Corporate Lawyer Sentenced To 24 Months’ Imprisonment On Convictions For Money Laundering And Securities Fraud Conspiracy
Earlier today, at the federal courthouse in Brooklyn, New York, Martin Weisberg, a former corporate partner in the New York office of the international law firm Baker & McKenzie LLP, was sentenced to 24 months’ imprisonment on his conviction for money laundering and for his conviction on conspiracy to commit securities fraud, to run concurrently. As a further part of his sentence, Weisberg was ordered to pay $297,500 in restitution, $250,000 in forfeiture, and a $200 special assessment, and is to serve three years of supervised release following the completion of his prison term. Weisberg must surrender to the Bureau of Prisons by November 6, 2013.
The sentence was announced by Loretta E. Lynch, United States Attorney for the Eastern District of New York, and George Venizelos, Assistant Director-in-Charge, Federal Bureau of Investigation, New York Field Office. The sentence was imposed by United States District Judge Nicholas G. Garaufis.
“A license to practice law is not a license to violate it. As a noted attorney, Weisberg held a position of trust and had the respect of his peers. Instead of using his talents to provide wise counsel, he lied to and stole from his own clients, lied to the Securities and Exchange Commission, and betrayed the investing public. Weisberg’s unbridled greed has led him from the halls of an international law firm to a federal prison cell,” stated United States Attorney Lynch. Ms. Lynch expressed her grateful appreciation to the Federal Bureau of Investigation, the agency that led the government’s investigation, and thanked the Securities and Exchange Commission for its assistance.
The securities fraud conspiracy conviction resulted from Weisberg’s involvement with a scheme in which he received kickback payments from co-conspirators in connection with the issuance of publicly-traded securities by two of Weisberg’s former corporate clients. The money laundering conviction resulted from Weisberg’s theft of money from an escrow account established on behalf of one of his clients for which Weisberg served as escrow agent. The convictions relate to separate criminal acts committed by Weisberg and were charged in two separate indictments. Weisberg entered a guilty plea to both charges on May 21, 2013, on the morning that jury selection for his first trial was scheduled to begin.
In connection with the securities fraud conspiracy conviction, Weisberg engaged in a $55 million fraud scheme in which he agreed to conceal co-conspirators’ ownership and control of securities issued through a series of offerings by two public companies, Xybernaut Corporation and Ramp Corporation. During the course of the conspiracy, Weisberg acted as outside counsel to Xybernaut and Ramp, and was a member of Xybernaut’s Board of Directors. In return for his participation, the co-conspirators made kickback payments to Weisberg and others. The co-conspirators’ ownership and control over the Xybernaut and Ramp securities and the kickback payments were never disclosed in Ramp’s or Xybernaut’s corporate filings with the U.S. Securities and Exchange Commission.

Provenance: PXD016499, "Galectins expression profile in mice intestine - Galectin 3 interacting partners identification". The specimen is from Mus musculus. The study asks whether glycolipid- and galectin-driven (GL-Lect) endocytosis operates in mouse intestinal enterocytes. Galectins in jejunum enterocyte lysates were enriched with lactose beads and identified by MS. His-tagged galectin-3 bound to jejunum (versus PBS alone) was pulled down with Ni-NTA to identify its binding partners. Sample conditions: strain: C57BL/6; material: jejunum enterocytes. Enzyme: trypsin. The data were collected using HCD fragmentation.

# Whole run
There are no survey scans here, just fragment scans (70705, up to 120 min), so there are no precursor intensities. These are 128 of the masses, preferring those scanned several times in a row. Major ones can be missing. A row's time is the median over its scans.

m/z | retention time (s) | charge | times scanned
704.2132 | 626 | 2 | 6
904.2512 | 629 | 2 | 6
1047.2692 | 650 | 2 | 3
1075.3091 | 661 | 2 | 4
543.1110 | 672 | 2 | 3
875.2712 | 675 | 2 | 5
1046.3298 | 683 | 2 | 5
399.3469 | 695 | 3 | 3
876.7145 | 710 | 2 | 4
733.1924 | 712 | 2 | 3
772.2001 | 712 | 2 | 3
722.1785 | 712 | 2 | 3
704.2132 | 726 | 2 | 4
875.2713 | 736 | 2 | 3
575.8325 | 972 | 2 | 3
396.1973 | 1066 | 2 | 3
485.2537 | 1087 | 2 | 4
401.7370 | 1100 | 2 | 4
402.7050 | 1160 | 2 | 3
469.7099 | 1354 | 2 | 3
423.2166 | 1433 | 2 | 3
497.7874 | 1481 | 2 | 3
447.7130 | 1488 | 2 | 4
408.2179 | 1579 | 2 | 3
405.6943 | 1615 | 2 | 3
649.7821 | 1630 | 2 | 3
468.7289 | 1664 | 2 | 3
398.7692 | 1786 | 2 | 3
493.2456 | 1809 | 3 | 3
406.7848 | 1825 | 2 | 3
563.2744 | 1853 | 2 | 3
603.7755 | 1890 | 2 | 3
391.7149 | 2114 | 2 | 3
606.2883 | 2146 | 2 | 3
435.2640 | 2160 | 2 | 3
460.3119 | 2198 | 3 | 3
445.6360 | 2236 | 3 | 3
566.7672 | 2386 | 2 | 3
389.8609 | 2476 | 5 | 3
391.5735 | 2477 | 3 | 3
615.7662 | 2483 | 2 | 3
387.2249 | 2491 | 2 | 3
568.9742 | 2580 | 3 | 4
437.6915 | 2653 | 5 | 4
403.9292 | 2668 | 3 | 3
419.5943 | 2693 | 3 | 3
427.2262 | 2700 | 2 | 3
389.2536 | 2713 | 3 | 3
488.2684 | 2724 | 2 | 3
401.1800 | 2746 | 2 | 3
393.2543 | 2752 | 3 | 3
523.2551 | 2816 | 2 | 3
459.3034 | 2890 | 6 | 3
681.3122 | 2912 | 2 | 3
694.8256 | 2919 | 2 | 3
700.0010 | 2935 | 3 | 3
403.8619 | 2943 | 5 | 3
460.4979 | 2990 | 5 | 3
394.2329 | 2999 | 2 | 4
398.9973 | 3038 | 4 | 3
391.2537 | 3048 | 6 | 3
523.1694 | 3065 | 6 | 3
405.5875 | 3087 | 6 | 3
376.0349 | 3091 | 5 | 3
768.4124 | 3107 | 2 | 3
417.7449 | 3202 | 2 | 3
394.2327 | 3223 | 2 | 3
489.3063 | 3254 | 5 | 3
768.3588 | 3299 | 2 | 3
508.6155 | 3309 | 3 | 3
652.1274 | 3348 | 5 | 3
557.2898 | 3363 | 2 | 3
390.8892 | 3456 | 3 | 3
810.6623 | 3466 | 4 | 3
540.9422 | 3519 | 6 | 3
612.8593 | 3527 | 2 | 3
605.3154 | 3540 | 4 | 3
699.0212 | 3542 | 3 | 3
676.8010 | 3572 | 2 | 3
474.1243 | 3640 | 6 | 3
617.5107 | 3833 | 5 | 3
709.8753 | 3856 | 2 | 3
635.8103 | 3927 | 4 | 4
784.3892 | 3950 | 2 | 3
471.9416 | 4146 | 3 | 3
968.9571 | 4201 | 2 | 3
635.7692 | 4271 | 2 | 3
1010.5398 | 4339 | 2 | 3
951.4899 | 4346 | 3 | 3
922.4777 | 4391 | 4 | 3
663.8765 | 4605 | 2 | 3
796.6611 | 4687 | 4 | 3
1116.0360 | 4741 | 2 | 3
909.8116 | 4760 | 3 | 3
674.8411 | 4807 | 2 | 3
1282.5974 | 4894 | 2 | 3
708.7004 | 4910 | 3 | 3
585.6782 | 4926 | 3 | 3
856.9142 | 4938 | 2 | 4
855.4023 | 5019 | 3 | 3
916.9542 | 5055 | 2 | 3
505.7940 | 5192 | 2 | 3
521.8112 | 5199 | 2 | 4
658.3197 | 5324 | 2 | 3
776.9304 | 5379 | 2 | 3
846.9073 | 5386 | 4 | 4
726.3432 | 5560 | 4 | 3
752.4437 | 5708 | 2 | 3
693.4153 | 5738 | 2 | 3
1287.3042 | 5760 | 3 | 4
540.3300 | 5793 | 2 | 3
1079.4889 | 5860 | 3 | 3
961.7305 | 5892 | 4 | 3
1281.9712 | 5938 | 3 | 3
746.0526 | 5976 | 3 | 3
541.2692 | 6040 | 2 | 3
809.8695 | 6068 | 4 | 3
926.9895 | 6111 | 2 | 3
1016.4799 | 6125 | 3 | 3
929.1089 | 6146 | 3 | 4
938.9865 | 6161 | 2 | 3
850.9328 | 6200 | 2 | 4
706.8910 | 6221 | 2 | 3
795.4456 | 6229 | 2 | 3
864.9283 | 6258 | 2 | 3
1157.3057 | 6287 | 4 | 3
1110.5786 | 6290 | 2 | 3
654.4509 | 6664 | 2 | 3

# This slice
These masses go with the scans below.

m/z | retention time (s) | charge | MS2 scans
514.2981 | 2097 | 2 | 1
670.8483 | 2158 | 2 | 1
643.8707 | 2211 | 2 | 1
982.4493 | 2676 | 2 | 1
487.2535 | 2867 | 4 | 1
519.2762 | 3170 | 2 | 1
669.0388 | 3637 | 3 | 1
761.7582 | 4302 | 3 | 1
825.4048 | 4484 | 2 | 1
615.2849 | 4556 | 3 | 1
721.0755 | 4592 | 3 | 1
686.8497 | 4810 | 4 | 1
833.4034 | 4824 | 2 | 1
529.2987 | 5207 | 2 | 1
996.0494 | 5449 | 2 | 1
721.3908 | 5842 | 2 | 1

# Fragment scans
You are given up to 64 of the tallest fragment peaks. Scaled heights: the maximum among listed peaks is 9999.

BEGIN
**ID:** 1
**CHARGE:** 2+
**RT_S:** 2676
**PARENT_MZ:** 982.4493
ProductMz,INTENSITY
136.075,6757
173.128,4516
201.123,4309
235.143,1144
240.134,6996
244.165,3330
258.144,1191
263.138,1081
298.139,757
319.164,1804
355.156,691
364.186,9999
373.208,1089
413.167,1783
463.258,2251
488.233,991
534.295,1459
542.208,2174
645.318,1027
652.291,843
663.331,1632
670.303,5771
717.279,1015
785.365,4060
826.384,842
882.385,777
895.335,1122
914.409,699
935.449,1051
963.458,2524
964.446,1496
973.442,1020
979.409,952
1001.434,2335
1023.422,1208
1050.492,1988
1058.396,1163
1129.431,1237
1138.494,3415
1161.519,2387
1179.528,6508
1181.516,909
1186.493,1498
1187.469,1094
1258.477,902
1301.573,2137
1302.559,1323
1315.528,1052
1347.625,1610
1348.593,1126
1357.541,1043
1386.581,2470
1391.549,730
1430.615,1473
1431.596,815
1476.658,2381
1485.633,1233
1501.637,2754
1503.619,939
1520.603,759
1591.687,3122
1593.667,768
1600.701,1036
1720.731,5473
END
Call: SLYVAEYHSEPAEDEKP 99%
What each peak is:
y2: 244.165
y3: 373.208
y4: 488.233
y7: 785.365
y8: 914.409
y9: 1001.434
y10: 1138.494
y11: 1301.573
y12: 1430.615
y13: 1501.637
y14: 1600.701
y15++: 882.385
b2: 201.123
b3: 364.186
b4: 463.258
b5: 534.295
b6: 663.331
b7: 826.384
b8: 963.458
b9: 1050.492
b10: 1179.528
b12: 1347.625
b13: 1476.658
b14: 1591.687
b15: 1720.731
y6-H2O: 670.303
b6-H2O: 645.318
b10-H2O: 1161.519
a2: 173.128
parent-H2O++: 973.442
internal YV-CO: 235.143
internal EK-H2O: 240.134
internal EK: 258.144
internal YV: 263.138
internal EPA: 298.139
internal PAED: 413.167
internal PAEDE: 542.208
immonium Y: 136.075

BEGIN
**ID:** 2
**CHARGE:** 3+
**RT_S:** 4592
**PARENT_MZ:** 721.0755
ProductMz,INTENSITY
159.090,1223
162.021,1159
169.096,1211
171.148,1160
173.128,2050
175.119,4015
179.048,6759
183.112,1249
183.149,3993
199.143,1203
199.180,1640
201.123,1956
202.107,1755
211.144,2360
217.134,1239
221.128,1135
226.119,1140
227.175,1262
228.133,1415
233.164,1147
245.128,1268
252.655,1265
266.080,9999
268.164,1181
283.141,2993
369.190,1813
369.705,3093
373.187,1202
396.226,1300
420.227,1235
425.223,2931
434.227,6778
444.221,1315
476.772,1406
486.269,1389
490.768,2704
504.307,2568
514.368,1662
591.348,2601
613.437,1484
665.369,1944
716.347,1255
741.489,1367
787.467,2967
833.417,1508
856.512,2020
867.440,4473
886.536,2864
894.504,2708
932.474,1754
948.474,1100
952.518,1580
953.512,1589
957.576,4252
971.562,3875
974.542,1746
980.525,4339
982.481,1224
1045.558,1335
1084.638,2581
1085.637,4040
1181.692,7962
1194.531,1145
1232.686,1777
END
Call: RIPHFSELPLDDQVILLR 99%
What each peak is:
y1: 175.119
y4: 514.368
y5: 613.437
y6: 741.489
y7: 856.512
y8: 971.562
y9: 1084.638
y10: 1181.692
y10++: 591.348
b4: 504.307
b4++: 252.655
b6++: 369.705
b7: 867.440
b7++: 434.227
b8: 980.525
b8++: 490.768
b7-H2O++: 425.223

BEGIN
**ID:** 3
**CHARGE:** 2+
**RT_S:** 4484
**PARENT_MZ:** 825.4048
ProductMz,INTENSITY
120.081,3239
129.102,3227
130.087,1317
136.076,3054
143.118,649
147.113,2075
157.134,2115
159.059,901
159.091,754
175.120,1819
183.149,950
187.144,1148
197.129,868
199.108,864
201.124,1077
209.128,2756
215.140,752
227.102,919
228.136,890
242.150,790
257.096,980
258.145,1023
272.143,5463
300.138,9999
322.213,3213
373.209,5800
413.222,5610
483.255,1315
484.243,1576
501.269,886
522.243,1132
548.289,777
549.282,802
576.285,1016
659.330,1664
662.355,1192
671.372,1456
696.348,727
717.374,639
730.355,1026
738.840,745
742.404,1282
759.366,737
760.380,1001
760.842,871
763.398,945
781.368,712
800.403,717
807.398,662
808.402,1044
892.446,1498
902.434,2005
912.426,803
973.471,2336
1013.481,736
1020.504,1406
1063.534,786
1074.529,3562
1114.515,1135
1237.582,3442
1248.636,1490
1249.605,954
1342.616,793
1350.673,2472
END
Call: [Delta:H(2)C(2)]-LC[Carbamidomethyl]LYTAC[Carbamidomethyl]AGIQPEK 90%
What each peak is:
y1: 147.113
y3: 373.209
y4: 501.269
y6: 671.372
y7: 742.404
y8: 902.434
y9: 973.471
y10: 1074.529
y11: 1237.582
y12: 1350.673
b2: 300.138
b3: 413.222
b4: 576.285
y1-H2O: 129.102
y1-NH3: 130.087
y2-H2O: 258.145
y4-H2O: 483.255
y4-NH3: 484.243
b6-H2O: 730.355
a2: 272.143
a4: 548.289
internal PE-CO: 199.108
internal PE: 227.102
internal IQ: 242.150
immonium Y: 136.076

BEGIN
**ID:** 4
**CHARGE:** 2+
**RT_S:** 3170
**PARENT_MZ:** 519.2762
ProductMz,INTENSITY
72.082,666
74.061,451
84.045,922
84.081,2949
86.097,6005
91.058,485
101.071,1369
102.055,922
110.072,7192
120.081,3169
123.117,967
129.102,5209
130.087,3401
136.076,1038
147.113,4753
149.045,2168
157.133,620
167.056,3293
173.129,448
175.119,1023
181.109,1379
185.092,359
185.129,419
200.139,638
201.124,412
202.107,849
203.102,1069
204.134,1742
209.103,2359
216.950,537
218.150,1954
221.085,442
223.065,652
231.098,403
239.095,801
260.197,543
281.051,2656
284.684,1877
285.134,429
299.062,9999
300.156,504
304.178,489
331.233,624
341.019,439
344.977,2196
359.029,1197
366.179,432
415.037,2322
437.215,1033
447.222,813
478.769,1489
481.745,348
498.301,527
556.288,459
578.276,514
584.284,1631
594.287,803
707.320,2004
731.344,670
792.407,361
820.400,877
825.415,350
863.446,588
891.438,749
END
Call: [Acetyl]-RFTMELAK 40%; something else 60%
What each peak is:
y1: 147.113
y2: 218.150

In connection with the money laundering conviction, Weisberg was engaged by a corporate client to establish a $30 million escrow account. He advised the client that the account could not earn interest for the client’s benefit. In fact, Weisberg caused the $30 million to be placed into an interest-bearing account. During a 14-month period, the account earned approximately $1.6 million in interest, and Weisberg caused approximately $1.3 million to be wired out of the account to pay for his personal and business expenses without the client’s knowledge. Weisberg concealed the fraud by falsely convincing his client that the bank did not send monthly account statements; Weisberg instead sent the client letters on law firm letterhead stating false account balances.
The government’s case is being prosecuted by Assistant United States Attorneys Ilene Jaroslaw and John Nowak.
This prosecution was the result of efforts by President Barack Obama’s Financial Fraud Enforcement Task Force (FFETF), which was created in November 2009 to wage an aggressive, coordinated, and proactive effort to investigate and prosecute financial crimes. With more than 20 federal agencies, 94 U.S. Attorneys’ Offices, and state and local partners, it’s the broadest coalition of law enforcement, investigatory, and regulatory agencies ever assembled to combat fraud. Since its formation, the task force has made great strides in facilitating increased investigation and prosecution of financial crimes; enhancing coordination and cooperation among federal, state, and local authorities; addressing discrimination in the lending and financial markets; and conducting outreach to the public, victims, financial institutions, and other organizations. Over the past three fiscal years, the Justice Department has filed more than 10,000 financial fraud cases against nearly 15,000 defendants. For more information on the task force, visit http://www.StopFraud.gov.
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